What the writer of the gospel wants the community in Matthew as well as our present community to understand is that watching and waiting for the Lord is important. Yes, we should be prepared. Yes, we should be ready. Yes, we should understand that it can happen at any minute. However, this watching and waiting should not come at the expense of debilitating the rest of our lives or our work. In the examples given, people were carrying on with their normal lives, their normal activities, even their normal celebrations when signs of God’s return happened.
Matthew’s Gospel is all about the community that has heard the story of Jesus and encouraging them to continue the work of Jesus, all while still being aware and prepared. This is why, at the end of Matthew, we get one of my favorite verses to “go therefore and make disciples of all nations.” Continue the work of Jesus. Make sure people know the stories. Make sure everyone knows about this savior of the world who was born in a manger, stood with those on the margins, taught, fed, and hung on a cross so that we may all be saved. Friends, there are still those in this world that don’t know this story in its entirety.
There is this common assumption (at least in the United States) that everyone knows about Jesus. It is also the goal of many churches to reach out to the “un-churched.” And I’m all for that. However, I don’t believe we have a lot of un-churched still living around us. I think we have a lot of “under-churched” people living around us. If you were to take the time to go door to door and ask people if they know about Jesus, they would probably answer yes. But, what he did, what he stood for, some of his miracles, etc…might get you a blank face. One of the best ways that we can be prepared for the return of Christ is to live a life that points to this preparedness and second coming.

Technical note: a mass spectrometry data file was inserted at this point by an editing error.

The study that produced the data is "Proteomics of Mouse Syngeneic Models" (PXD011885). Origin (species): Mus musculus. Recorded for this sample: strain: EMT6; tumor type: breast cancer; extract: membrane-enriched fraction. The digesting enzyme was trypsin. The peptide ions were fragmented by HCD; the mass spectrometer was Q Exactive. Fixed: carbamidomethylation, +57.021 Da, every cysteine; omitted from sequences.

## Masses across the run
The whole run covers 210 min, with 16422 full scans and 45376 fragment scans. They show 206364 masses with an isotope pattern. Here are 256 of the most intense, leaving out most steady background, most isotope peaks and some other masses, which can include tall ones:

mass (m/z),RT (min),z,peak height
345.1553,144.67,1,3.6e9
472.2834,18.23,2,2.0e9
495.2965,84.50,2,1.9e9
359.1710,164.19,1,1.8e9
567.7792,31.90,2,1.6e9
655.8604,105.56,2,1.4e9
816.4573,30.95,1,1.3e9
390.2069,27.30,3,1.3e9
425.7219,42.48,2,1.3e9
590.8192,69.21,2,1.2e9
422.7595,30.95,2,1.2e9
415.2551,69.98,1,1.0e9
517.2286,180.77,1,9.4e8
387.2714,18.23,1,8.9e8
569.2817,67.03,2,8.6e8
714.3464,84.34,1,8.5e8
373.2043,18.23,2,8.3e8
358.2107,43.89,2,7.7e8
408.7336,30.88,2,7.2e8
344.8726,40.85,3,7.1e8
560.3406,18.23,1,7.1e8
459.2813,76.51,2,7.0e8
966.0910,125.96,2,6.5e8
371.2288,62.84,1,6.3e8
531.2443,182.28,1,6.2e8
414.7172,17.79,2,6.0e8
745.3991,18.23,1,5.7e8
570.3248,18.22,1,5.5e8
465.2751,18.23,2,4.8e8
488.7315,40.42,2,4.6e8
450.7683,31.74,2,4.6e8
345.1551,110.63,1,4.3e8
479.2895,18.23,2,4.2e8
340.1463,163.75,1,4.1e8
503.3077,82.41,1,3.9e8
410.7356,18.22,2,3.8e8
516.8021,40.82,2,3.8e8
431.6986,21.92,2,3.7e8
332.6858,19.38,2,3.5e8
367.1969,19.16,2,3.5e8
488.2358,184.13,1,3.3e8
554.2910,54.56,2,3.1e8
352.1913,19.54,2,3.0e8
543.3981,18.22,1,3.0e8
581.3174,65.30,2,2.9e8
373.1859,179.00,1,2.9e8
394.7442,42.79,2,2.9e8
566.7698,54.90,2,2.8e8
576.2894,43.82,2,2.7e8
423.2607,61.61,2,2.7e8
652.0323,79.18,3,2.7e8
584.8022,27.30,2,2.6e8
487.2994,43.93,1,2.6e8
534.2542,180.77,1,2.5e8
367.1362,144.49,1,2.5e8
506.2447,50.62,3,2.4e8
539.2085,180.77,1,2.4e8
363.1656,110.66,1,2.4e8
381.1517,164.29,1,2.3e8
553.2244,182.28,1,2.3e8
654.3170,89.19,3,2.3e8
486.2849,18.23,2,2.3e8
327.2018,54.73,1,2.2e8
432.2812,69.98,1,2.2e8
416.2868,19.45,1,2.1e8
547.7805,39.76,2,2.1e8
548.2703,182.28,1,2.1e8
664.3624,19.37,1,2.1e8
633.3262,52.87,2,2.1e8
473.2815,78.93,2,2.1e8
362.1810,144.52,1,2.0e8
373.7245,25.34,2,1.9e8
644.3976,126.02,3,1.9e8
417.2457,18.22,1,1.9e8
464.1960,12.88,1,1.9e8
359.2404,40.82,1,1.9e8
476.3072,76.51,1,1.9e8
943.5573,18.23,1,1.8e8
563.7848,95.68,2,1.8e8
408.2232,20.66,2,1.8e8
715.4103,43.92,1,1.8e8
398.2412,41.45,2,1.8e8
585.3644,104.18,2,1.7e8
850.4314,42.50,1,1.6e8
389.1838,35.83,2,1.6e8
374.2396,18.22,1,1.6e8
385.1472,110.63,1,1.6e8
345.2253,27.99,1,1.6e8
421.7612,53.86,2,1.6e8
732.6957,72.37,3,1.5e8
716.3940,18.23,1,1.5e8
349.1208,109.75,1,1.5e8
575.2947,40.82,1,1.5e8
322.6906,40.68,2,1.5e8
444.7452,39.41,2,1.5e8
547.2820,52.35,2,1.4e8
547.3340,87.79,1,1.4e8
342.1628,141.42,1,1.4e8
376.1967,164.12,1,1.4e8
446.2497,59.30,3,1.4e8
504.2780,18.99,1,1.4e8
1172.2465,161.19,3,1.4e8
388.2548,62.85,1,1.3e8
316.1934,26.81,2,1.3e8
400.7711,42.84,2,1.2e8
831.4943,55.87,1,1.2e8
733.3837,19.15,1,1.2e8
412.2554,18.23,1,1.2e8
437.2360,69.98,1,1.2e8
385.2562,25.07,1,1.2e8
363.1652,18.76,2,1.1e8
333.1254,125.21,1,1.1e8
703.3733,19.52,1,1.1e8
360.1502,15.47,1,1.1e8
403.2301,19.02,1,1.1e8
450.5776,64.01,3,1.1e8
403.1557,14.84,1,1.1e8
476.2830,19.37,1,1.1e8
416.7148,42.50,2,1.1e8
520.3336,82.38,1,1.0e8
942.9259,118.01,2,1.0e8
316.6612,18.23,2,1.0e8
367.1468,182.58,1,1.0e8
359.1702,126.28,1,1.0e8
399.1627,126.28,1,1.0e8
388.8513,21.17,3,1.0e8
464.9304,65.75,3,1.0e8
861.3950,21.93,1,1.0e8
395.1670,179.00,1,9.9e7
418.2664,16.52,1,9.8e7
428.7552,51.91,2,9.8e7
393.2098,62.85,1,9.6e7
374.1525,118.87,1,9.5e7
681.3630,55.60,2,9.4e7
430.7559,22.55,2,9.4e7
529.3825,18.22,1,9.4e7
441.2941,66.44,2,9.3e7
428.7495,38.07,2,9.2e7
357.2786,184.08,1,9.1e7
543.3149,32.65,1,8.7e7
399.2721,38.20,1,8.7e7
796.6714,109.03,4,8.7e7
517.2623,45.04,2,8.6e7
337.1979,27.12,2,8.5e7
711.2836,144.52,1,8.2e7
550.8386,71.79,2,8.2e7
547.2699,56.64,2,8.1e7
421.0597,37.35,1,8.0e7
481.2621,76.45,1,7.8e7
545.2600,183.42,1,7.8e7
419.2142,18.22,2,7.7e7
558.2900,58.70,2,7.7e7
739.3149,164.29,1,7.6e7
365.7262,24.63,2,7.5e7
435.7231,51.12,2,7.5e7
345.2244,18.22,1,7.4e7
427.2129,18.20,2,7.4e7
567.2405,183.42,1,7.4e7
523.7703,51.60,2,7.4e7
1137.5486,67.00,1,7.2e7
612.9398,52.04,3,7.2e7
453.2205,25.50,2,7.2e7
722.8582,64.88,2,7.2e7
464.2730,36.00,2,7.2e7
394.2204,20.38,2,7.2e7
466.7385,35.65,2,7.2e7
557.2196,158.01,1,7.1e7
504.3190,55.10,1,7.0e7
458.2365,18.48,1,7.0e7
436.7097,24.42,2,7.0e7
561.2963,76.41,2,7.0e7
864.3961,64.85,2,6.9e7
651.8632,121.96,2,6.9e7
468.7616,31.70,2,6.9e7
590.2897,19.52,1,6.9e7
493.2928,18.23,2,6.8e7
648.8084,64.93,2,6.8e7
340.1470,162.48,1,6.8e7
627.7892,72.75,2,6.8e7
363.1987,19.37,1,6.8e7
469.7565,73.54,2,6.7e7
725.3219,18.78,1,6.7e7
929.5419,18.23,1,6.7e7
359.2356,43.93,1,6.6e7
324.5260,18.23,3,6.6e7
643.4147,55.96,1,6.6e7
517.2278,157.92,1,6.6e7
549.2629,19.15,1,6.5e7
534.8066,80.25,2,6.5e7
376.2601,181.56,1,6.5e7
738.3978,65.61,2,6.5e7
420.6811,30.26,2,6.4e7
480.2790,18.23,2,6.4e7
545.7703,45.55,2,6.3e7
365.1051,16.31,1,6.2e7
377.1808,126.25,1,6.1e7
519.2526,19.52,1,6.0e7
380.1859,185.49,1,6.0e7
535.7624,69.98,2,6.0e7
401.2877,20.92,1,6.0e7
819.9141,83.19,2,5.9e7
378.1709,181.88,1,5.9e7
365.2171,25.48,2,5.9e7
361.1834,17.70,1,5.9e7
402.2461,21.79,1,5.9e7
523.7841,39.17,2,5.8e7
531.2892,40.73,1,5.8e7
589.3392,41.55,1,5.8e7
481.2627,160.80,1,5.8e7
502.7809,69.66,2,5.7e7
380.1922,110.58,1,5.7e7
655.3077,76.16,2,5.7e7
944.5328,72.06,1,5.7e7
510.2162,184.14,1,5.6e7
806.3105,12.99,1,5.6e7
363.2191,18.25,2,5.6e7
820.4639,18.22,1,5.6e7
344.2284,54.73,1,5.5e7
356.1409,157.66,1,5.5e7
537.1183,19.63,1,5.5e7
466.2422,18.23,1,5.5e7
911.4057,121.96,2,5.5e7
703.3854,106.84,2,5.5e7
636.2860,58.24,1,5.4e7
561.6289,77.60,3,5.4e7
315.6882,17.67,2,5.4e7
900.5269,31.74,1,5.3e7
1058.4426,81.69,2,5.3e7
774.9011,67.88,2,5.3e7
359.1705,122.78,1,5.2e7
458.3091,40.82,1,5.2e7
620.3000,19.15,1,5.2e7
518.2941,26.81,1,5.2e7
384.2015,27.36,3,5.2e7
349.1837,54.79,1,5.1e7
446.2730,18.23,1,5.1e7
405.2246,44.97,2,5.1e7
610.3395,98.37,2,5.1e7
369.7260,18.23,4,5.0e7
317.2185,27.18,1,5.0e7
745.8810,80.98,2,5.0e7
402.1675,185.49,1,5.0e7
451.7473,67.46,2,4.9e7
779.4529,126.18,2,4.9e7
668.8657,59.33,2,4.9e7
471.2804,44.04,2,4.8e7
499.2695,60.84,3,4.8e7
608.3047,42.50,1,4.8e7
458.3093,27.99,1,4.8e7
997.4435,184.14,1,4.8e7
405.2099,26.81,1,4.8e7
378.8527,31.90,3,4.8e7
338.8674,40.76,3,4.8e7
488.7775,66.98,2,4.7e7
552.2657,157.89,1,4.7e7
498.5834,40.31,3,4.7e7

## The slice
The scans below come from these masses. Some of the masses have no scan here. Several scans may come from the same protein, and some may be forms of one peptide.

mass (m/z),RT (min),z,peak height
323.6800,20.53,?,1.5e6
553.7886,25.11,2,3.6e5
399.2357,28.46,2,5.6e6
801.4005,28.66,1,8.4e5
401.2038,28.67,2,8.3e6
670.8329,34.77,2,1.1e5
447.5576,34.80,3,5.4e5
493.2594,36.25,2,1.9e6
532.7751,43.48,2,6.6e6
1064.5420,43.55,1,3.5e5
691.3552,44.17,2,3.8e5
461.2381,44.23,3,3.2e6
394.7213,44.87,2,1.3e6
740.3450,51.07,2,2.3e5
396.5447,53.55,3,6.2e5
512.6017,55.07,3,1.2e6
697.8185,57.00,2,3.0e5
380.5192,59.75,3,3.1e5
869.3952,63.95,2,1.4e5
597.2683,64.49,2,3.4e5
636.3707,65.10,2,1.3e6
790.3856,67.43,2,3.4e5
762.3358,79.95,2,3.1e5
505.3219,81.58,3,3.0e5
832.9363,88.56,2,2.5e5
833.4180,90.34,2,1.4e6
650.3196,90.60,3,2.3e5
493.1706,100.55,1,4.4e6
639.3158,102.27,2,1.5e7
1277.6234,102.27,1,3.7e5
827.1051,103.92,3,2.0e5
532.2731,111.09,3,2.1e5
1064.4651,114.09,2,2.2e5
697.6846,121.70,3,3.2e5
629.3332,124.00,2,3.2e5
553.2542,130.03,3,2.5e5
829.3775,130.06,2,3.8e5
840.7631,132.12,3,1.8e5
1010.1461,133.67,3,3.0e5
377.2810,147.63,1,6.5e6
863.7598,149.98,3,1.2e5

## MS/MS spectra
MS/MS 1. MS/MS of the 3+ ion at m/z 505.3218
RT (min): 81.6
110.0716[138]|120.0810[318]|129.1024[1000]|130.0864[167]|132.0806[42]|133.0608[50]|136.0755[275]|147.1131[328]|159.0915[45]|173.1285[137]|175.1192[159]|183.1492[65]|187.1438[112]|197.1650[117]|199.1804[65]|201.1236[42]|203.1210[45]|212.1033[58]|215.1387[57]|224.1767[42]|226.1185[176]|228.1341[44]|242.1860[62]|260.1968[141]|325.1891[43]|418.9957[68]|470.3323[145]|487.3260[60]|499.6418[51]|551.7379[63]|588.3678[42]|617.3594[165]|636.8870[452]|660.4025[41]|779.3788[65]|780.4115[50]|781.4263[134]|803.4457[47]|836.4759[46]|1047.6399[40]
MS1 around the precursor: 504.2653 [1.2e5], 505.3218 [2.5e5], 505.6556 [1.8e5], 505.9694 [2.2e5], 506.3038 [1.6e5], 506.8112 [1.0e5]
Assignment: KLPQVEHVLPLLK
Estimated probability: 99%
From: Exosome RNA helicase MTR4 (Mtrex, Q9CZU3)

The people in the examples given in our gospel lesson today weren’t anxiously awaiting behind locked doors for Christ to return. They were living their lives. They were going about their business. They were living! For us to speak of Christ’s return is to live our everyday lives as an example of what is looks like to be prepared for that. “Okay, great” you may be thinking “but what does that look like for me, right here, right now?” This means that you aren’t afraid to offer prayer to those around you, even if they are your enemy. This means you don’t hesitate to offer forgiveness, even to those who have disappointed you. Waiting for Christ means you not only tell others that Christ is the bread of life, but you bring them to the table with you. Being prepared for Christ’s return means that when there’s not enough room at the table we don’t turn people away, we build a longer, bigger table. It means we side with protection, not persecution; feasting, not famines; justice, not judgement; safety, not self-interests; and interactions, not avoidance.
The easiest way for us to prepare, watch, and wait is to do what Christ has been calling Christian disciples to do for thousands of years: make more disciples. Feed people. Heal people. Care for people. Love people. Help others be prepared for Christ’s return by telling your story. Tell others what difference Christ has made for you. Tell others why God is a priority for you. Bring others to church with you. Tell people about grace (trust me, not everyone knows). We don’t know the time, we don’t know the day, we don’t even know if it will be in this century, but we do know that Christ will return. “Let us walk in the light of the Lord” (Is 2:5) and like moths to a flame, others will flock to the light of Christ that shines through us. Watch and wait, brothers and sisters. Watch and let your light so shine!